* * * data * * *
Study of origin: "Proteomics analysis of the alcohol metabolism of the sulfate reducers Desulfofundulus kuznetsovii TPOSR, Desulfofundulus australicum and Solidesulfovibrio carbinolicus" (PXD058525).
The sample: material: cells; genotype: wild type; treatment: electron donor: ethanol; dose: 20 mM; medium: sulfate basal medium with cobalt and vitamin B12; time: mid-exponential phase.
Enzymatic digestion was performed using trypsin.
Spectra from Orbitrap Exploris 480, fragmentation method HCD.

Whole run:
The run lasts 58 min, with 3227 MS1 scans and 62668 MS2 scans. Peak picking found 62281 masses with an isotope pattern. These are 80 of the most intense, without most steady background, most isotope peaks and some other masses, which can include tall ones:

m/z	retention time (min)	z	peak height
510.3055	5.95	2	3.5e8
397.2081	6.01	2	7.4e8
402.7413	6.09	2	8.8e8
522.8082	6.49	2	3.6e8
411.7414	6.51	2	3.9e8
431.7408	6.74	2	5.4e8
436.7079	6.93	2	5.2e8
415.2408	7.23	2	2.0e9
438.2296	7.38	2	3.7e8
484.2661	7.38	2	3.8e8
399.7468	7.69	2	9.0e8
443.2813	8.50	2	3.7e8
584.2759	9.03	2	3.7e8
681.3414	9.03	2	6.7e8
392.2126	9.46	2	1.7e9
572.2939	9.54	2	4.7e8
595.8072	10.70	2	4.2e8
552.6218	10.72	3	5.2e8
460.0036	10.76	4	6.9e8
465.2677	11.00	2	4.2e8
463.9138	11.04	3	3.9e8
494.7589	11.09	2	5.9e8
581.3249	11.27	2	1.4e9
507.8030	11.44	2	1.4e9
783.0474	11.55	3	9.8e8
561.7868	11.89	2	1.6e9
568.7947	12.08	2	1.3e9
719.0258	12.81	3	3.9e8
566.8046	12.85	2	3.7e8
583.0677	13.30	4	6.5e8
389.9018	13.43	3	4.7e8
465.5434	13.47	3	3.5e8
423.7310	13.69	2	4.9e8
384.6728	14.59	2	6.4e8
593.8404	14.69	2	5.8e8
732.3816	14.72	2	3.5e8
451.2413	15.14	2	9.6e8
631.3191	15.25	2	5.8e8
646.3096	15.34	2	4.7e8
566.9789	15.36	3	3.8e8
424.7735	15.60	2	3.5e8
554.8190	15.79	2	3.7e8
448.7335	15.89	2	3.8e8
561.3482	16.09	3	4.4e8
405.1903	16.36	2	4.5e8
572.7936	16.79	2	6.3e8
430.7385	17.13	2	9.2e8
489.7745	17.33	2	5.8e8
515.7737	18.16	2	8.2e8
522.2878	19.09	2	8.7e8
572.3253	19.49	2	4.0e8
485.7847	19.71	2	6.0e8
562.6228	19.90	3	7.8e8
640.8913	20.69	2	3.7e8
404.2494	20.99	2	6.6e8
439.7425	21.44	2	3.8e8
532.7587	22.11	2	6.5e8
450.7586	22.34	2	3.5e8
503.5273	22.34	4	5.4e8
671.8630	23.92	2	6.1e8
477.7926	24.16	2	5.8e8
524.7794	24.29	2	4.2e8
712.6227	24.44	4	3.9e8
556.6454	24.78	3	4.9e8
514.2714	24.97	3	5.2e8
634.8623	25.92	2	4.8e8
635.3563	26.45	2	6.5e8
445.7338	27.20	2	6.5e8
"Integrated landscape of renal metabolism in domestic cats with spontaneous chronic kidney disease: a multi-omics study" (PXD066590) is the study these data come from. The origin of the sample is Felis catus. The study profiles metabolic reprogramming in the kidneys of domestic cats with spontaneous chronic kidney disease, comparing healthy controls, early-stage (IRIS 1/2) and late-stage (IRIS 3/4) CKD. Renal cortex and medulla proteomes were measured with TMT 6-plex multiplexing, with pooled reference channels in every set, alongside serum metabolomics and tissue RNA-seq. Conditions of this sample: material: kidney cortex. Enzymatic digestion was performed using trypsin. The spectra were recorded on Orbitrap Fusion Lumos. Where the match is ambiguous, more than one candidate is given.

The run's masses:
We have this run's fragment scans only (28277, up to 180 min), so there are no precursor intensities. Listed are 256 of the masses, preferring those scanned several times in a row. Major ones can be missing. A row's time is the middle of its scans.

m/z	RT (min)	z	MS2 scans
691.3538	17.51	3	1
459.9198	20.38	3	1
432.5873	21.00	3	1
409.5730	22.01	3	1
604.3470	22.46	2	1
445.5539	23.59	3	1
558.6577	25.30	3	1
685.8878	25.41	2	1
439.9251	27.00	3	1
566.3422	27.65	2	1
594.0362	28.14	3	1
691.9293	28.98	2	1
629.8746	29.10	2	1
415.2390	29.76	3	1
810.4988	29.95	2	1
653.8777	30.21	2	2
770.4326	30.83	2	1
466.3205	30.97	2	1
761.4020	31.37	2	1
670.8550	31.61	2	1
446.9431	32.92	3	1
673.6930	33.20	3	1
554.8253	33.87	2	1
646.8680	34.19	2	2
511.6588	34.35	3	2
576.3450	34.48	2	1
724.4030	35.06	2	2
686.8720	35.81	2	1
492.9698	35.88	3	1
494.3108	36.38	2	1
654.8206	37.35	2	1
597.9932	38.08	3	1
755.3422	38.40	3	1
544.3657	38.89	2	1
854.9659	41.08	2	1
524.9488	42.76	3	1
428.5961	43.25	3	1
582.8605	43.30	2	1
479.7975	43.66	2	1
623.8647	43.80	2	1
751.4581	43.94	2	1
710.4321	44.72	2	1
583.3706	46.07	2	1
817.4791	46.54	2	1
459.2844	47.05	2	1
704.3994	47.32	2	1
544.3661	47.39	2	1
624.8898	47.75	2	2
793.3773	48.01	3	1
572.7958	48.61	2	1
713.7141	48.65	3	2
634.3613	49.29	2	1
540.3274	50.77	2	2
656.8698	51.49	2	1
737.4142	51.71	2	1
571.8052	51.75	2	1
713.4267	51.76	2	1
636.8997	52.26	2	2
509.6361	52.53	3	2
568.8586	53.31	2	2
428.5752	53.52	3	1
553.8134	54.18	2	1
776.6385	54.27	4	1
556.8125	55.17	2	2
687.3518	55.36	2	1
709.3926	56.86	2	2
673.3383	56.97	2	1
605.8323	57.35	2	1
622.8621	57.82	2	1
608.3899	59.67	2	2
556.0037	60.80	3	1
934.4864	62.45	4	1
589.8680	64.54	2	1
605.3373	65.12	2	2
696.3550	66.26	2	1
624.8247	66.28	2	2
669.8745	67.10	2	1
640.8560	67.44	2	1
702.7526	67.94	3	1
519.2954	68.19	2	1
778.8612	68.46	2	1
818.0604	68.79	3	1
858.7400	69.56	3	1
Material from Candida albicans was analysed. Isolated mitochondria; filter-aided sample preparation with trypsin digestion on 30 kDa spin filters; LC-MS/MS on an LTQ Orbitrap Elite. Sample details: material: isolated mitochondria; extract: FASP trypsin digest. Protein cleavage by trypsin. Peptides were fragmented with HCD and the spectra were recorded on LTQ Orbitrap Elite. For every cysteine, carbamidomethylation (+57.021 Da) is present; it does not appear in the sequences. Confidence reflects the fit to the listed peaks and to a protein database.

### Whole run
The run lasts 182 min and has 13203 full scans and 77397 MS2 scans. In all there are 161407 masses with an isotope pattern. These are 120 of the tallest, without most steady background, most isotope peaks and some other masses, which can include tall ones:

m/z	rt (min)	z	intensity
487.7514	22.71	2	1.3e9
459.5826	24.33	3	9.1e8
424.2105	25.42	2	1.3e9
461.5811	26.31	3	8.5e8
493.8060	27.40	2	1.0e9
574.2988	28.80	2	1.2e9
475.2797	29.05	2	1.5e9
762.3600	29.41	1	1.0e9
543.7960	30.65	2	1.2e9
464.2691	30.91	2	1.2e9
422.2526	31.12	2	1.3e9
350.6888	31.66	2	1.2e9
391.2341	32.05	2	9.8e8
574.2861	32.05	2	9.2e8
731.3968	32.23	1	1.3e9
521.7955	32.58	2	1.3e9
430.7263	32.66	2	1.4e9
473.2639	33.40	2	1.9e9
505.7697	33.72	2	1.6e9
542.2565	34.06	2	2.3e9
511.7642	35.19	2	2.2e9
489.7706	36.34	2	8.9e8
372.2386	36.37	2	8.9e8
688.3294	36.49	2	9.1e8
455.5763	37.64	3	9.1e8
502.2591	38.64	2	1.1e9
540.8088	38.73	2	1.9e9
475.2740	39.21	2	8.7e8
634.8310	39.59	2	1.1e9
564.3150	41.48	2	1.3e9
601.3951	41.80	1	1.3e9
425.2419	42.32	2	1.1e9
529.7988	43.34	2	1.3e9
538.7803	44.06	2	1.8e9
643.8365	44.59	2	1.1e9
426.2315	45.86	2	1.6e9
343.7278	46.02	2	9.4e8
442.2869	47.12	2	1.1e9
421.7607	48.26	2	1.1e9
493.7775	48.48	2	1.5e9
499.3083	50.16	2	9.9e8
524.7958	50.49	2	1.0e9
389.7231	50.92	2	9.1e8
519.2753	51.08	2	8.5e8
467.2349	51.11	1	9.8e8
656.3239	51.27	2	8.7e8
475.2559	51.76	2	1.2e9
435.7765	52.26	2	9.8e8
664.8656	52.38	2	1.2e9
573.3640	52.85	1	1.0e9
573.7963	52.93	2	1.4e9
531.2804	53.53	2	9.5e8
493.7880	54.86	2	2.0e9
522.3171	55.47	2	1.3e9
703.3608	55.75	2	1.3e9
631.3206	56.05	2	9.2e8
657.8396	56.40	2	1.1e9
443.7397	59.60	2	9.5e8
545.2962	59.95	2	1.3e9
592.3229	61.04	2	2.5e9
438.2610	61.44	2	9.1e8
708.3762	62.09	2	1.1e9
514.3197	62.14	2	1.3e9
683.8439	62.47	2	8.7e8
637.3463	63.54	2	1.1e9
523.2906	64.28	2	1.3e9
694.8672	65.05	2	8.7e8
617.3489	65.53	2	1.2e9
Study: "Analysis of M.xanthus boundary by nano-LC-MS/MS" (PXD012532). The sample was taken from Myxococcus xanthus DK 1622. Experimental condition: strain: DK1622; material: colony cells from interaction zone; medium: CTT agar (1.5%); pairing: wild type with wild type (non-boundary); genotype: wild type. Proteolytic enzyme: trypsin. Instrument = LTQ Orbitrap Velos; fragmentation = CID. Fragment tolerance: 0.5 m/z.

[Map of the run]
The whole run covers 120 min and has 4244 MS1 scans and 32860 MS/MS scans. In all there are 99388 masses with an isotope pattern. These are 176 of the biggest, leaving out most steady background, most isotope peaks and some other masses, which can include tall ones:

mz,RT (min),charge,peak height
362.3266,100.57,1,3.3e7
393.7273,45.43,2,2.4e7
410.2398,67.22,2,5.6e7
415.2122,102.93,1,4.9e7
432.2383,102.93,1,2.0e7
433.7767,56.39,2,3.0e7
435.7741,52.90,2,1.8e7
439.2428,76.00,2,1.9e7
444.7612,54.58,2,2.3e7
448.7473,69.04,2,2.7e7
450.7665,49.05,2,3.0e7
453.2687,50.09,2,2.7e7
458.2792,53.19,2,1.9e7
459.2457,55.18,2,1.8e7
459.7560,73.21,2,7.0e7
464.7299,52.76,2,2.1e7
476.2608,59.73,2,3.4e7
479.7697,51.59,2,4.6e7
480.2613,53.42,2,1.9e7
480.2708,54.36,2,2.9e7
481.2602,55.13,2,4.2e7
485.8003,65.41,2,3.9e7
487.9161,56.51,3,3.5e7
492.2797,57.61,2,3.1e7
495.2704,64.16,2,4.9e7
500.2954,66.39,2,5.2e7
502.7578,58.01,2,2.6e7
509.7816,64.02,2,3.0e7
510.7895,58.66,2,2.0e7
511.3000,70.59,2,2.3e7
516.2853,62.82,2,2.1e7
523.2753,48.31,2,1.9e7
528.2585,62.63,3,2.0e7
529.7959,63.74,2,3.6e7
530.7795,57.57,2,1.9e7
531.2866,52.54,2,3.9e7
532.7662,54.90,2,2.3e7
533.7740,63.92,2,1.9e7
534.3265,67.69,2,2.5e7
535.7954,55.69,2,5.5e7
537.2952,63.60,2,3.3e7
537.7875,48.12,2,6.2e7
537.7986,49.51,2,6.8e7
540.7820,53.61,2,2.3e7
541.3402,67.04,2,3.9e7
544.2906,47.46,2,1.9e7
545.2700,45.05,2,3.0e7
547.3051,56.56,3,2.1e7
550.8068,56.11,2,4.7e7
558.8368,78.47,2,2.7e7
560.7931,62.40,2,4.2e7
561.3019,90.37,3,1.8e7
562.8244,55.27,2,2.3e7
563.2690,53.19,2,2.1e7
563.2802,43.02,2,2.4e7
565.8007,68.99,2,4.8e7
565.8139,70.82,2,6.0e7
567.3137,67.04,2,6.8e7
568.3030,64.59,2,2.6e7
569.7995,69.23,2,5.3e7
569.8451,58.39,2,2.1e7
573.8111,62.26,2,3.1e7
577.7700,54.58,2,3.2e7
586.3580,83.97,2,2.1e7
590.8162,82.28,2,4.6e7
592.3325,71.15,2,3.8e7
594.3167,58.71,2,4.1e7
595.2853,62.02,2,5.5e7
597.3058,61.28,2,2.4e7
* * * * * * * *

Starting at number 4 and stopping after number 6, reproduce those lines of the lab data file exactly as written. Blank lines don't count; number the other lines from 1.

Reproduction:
Spectra from Orbitrap Exploris 480, fragmentation method HCD.

Whole run:
The run lasts 58 min, with 3227 MS1 scans and 62668 MS2 scans. Peak picking found 62281 masses with an isotope pattern. These are 80 of the most intense, without most steady background, most isotope peaks and some other masses, which can include tall ones: